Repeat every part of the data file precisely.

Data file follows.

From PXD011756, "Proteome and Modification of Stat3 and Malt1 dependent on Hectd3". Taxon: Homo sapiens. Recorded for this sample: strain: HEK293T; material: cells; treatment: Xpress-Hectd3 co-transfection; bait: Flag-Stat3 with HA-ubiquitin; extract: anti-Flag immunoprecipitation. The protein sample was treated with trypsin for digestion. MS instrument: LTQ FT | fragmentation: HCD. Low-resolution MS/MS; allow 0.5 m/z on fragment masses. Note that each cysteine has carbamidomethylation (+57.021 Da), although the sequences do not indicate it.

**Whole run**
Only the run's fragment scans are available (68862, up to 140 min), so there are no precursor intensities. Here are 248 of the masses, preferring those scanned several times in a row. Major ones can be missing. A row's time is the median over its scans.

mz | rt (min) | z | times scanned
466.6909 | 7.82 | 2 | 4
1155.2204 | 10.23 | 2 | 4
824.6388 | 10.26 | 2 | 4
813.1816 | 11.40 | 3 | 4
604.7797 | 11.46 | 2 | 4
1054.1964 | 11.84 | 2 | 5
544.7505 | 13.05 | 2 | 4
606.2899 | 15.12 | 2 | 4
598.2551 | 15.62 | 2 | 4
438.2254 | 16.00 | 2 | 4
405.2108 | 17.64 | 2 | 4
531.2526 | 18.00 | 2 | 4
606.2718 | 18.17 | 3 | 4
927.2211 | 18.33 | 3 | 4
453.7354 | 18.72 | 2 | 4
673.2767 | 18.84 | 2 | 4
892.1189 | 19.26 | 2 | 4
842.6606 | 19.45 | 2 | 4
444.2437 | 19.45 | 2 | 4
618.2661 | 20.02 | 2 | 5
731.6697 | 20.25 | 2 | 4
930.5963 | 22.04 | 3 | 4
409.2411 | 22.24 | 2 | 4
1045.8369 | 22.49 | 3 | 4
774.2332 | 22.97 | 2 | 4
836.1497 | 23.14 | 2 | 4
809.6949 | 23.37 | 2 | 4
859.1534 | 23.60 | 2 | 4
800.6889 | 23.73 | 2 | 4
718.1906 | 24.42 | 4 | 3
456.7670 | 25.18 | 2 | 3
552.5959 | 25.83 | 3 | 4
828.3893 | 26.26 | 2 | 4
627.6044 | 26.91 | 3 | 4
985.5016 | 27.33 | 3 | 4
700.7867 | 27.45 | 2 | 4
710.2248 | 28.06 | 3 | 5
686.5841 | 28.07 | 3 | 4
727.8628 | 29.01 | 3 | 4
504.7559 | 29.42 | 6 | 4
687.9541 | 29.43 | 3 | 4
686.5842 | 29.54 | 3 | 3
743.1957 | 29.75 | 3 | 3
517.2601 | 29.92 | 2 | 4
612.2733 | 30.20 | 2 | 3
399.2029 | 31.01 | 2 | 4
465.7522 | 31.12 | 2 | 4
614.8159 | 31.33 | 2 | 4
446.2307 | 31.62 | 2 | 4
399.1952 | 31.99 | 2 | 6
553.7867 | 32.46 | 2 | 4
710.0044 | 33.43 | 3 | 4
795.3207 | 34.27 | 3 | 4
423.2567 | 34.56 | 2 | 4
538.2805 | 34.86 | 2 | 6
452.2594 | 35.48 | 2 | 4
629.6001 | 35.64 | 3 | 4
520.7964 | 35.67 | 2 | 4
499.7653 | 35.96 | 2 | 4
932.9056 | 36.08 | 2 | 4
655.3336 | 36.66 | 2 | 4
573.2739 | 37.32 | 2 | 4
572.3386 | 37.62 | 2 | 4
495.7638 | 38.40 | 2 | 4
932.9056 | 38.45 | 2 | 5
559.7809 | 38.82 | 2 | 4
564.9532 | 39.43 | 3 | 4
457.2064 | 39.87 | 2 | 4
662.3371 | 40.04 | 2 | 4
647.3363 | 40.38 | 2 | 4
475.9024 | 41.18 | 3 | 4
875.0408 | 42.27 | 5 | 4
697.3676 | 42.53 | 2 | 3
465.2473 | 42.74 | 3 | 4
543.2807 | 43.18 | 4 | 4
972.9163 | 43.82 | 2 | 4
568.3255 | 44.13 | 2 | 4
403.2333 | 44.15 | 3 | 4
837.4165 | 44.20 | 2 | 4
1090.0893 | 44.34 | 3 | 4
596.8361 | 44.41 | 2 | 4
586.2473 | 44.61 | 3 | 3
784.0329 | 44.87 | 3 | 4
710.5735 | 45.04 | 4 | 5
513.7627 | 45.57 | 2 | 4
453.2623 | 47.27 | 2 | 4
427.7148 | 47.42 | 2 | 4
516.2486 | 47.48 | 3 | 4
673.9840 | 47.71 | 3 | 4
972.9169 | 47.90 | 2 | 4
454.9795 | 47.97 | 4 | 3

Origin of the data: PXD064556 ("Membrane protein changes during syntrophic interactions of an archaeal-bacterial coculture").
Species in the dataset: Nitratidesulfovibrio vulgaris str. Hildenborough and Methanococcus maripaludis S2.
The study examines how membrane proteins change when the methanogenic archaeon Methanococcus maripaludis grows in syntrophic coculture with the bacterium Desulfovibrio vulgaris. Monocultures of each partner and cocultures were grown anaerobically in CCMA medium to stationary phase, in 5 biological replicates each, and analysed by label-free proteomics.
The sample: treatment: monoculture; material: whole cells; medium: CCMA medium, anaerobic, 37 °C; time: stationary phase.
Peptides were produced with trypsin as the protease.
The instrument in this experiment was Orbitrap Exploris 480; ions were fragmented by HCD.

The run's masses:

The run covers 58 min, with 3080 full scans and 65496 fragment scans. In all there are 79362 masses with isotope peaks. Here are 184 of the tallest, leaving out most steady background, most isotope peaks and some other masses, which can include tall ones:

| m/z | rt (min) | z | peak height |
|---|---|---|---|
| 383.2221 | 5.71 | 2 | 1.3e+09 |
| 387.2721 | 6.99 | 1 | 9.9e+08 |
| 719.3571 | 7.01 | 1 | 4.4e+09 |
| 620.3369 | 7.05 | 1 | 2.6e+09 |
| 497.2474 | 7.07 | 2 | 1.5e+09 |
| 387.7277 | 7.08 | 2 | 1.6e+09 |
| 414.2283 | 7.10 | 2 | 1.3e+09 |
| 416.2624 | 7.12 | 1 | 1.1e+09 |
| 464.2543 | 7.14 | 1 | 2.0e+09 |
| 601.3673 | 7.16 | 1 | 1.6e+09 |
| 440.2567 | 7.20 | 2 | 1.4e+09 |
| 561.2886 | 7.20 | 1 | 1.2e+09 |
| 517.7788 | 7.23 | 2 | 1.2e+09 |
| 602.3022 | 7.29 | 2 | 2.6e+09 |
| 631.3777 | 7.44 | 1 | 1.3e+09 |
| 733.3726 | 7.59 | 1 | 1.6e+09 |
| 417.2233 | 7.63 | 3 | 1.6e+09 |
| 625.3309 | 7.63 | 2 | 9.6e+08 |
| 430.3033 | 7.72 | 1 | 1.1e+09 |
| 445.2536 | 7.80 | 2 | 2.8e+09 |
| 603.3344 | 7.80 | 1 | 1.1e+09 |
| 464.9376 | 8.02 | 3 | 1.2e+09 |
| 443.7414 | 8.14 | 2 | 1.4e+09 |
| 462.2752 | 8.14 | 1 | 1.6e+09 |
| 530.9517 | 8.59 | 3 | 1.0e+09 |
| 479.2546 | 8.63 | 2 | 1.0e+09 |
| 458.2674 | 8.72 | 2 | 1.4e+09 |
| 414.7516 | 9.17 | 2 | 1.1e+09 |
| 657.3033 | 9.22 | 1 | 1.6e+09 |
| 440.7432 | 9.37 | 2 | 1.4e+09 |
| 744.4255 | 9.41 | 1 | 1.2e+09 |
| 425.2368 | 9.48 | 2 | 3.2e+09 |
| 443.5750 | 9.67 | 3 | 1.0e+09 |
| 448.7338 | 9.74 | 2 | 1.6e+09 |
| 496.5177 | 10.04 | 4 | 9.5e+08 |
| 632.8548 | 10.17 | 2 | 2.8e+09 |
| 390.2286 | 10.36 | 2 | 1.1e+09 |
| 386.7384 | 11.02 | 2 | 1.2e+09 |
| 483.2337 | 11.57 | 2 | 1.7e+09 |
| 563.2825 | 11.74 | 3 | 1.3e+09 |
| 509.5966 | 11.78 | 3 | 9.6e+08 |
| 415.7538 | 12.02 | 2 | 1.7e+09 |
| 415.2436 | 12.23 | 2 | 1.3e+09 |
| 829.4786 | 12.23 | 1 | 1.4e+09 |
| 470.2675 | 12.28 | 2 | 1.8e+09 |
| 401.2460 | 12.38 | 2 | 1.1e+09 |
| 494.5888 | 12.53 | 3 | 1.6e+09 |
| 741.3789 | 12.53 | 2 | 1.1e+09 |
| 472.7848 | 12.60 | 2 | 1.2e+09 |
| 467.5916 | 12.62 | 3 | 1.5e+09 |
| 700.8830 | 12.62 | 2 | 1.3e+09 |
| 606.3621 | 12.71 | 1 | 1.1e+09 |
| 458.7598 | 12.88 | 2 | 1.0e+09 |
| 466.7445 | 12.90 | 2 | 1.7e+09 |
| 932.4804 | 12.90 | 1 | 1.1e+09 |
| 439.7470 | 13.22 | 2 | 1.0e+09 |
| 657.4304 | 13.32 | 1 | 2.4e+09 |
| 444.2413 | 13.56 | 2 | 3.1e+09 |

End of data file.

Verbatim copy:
From PXD011756, "Proteome and Modification of Stat3 and Malt1 dependent on Hectd3". Taxon: Homo sapiens. Recorded for this sample: strain: HEK293T; material: cells; treatment: Xpress-Hectd3 co-transfection; bait: Flag-Stat3 with HA-ubiquitin; extract: anti-Flag immunoprecipitation. The protein sample was treated with trypsin for digestion. MS instrument: LTQ FT | fragmentation: HCD. Low-resolution MS/MS; allow 0.5 m/z on fragment masses. Note that each cysteine has carbamidomethylation (+57.021 Da), although the sequences do not indicate it.

**Whole run**
Only the run's fragment scans are available (68862, up to 140 min), so there are no precursor intensities. Here are 248 of the masses, preferring those scanned several times in a row. Major ones can be missing. A row's time is the median over its scans.

mz | rt (min) | z | times scanned
466.6909 | 7.82 | 2 | 4
1155.2204 | 10.23 | 2 | 4
824.6388 | 10.26 | 2 | 4
813.1816 | 11.40 | 3 | 4
604.7797 | 11.46 | 2 | 4
1054.1964 | 11.84 | 2 | 5
544.7505 | 13.05 | 2 | 4
606.2899 | 15.12 | 2 | 4
598.2551 | 15.62 | 2 | 4
438.2254 | 16.00 | 2 | 4
405.2108 | 17.64 | 2 | 4
531.2526 | 18.00 | 2 | 4
606.2718 | 18.17 | 3 | 4
927.2211 | 18.33 | 3 | 4
453.7354 | 18.72 | 2 | 4
673.2767 | 18.84 | 2 | 4
892.1189 | 19.26 | 2 | 4
842.6606 | 19.45 | 2 | 4
444.2437 | 19.45 | 2 | 4
618.2661 | 20.02 | 2 | 5
731.6697 | 20.25 | 2 | 4
930.5963 | 22.04 | 3 | 4
409.2411 | 22.24 | 2 | 4
1045.8369 | 22.49 | 3 | 4
774.2332 | 22.97 | 2 | 4
836.1497 | 23.14 | 2 | 4
809.6949 | 23.37 | 2 | 4
859.1534 | 23.60 | 2 | 4
800.6889 | 23.73 | 2 | 4
718.1906 | 24.42 | 4 | 3
456.7670 | 25.18 | 2 | 3
552.5959 | 25.83 | 3 | 4
828.3893 | 26.26 | 2 | 4
627.6044 | 26.91 | 3 | 4
985.5016 | 27.33 | 3 | 4
700.7867 | 27.45 | 2 | 4
710.2248 | 28.06 | 3 | 5
686.5841 | 28.07 | 3 | 4
727.8628 | 29.01 | 3 | 4
504.7559 | 29.42 | 6 | 4
687.9541 | 29.43 | 3 | 4
686.5842 | 29.54 | 3 | 3
743.1957 | 29.75 | 3 | 3
517.2601 | 29.92 | 2 | 4
612.2733 | 30.20 | 2 | 3
399.2029 | 31.01 | 2 | 4
465.7522 | 31.12 | 2 | 4
614.8159 | 31.33 | 2 | 4
446.2307 | 31.62 | 2 | 4
399.1952 | 31.99 | 2 | 6
553.7867 | 32.46 | 2 | 4
710.0044 | 33.43 | 3 | 4
795.3207 | 34.27 | 3 | 4
423.2567 | 34.56 | 2 | 4
538.2805 | 34.86 | 2 | 6
452.2594 | 35.48 | 2 | 4
629.6001 | 35.64 | 3 | 4
520.7964 | 35.67 | 2 | 4
499.7653 | 35.96 | 2 | 4
932.9056 | 36.08 | 2 | 4
655.3336 | 36.66 | 2 | 4
573.2739 | 37.32 | 2 | 4
572.3386 | 37.62 | 2 | 4
495.7638 | 38.40 | 2 | 4
932.9056 | 38.45 | 2 | 5
559.7809 | 38.82 | 2 | 4
564.9532 | 39.43 | 3 | 4
457.2064 | 39.87 | 2 | 4
662.3371 | 40.04 | 2 | 4
647.3363 | 40.38 | 2 | 4
475.9024 | 41.18 | 3 | 4
875.0408 | 42.27 | 5 | 4
697.3676 | 42.53 | 2 | 3
465.2473 | 42.74 | 3 | 4
543.2807 | 43.18 | 4 | 4
972.9163 | 43.82 | 2 | 4
568.3255 | 44.13 | 2 | 4
403.2333 | 44.15 | 3 | 4
837.4165 | 44.20 | 2 | 4
1090.0893 | 44.34 | 3 | 4
596.8361 | 44.41 | 2 | 4
586.2473 | 44.61 | 3 | 3
784.0329 | 44.87 | 3 | 4
710.5735 | 45.04 | 4 | 5
513.7627 | 45.57 | 2 | 4
453.2623 | 47.27 | 2 | 4
427.7148 | 47.42 | 2 | 4
516.2486 | 47.48 | 3 | 4
673.9840 | 47.71 | 3 | 4
972.9169 | 47.90 | 2 | 4
454.9795 | 47.97 | 4 | 3

Origin of the data: PXD064556 ("Membrane protein changes during syntrophic interactions of an archaeal-bacterial coculture").
Species in the dataset: Nitratidesulfovibrio vulgaris str. Hildenborough and Methanococcus maripaludis S2.
The study examines how membrane proteins change when the methanogenic archaeon Methanococcus maripaludis grows in syntrophic coculture with the bacterium Desulfovibrio vulgaris. Monocultures of each partner and cocultures were grown anaerobically in CCMA medium to stationary phase, in 5 biological replicates each, and analysed by label-free proteomics.
The sample: treatment: monoculture; material: whole cells; medium: CCMA medium, anaerobic, 37 °C; time: stationary phase.
Peptides were produced with trypsin as the protease.
The instrument in this experiment was Orbitrap Exploris 480; ions were fragmented by HCD.

The run's masses:

The run covers 58 min, with 3080 full scans and 65496 fragment scans. In all there are 79362 masses with isotope peaks. Here are 184 of the tallest, leaving out most steady background, most isotope peaks and some other masses, which can include tall ones:

| m/z | rt (min) | z | peak height |
|---|---|---|---|
| 383.2221 | 5.71 | 2 | 1.3e+09 |
| 387.2721 | 6.99 | 1 | 9.9e+08 |
| 719.3571 | 7.01 | 1 | 4.4e+09 |
| 620.3369 | 7.05 | 1 | 2.6e+09 |
| 497.2474 | 7.07 | 2 | 1.5e+09 |
| 387.7277 | 7.08 | 2 | 1.6e+09 |
| 414.2283 | 7.10 | 2 | 1.3e+09 |
| 416.2624 | 7.12 | 1 | 1.1e+09 |
| 464.2543 | 7.14 | 1 | 2.0e+09 |
| 601.3673 | 7.16 | 1 | 1.6e+09 |
| 440.2567 | 7.20 | 2 | 1.4e+09 |
| 561.2886 | 7.20 | 1 | 1.2e+09 |
| 517.7788 | 7.23 | 2 | 1.2e+09 |
| 602.3022 | 7.29 | 2 | 2.6e+09 |
| 631.3777 | 7.44 | 1 | 1.3e+09 |
| 733.3726 | 7.59 | 1 | 1.6e+09 |
| 417.2233 | 7.63 | 3 | 1.6e+09 |
| 625.3309 | 7.63 | 2 | 9.6e+08 |
| 430.3033 | 7.72 | 1 | 1.1e+09 |
| 445.2536 | 7.80 | 2 | 2.8e+09 |
| 603.3344 | 7.80 | 1 | 1.1e+09 |
| 464.9376 | 8.02 | 3 | 1.2e+09 |
| 443.7414 | 8.14 | 2 | 1.4e+09 |
| 462.2752 | 8.14 | 1 | 1.6e+09 |
| 530.9517 | 8.59 | 3 | 1.0e+09 |
| 479.2546 | 8.63 | 2 | 1.0e+09 |
| 458.2674 | 8.72 | 2 | 1.4e+09 |
| 414.7516 | 9.17 | 2 | 1.1e+09 |
| 657.3033 | 9.22 | 1 | 1.6e+09 |
| 440.7432 | 9.37 | 2 | 1.4e+09 |
| 744.4255 | 9.41 | 1 | 1.2e+09 |
| 425.2368 | 9.48 | 2 | 3.2e+09 |
| 443.5750 | 9.67 | 3 | 1.0e+09 |
| 448.7338 | 9.74 | 2 | 1.6e+09 |
| 496.5177 | 10.04 | 4 | 9.5e+08 |
| 632.8548 | 10.17 | 2 | 2.8e+09 |
| 390.2286 | 10.36 | 2 | 1.1e+09 |
| 386.7384 | 11.02 | 2 | 1.2e+09 |
| 483.2337 | 11.57 | 2 | 1.7e+09 |
| 563.2825 | 11.74 | 3 | 1.3e+09 |
| 509.5966 | 11.78 | 3 | 9.6e+08 |
| 415.7538 | 12.02 | 2 | 1.7e+09 |
| 415.2436 | 12.23 | 2 | 1.3e+09 |
| 829.4786 | 12.23 | 1 | 1.4e+09 |
| 470.2675 | 12.28 | 2 | 1.8e+09 |
| 401.2460 | 12.38 | 2 | 1.1e+09 |
| 494.5888 | 12.53 | 3 | 1.6e+09 |
| 741.3789 | 12.53 | 2 | 1.1e+09 |
| 472.7848 | 12.60 | 2 | 1.2e+09 |
| 467.5916 | 12.62 | 3 | 1.5e+09 |
| 700.8830 | 12.62 | 2 | 1.3e+09 |
| 606.3621 | 12.71 | 1 | 1.1e+09 |
| 458.7598 | 12.88 | 2 | 1.0e+09 |
| 466.7445 | 12.90 | 2 | 1.7e+09 |
| 932.4804 | 12.90 | 1 | 1.1e+09 |
| 439.7470 | 13.22 | 2 | 1.0e+09 |
| 657.4304 | 13.32 | 1 | 2.4e+09 |
| 444.2413 | 13.56 | 2 | 3.1e+09 |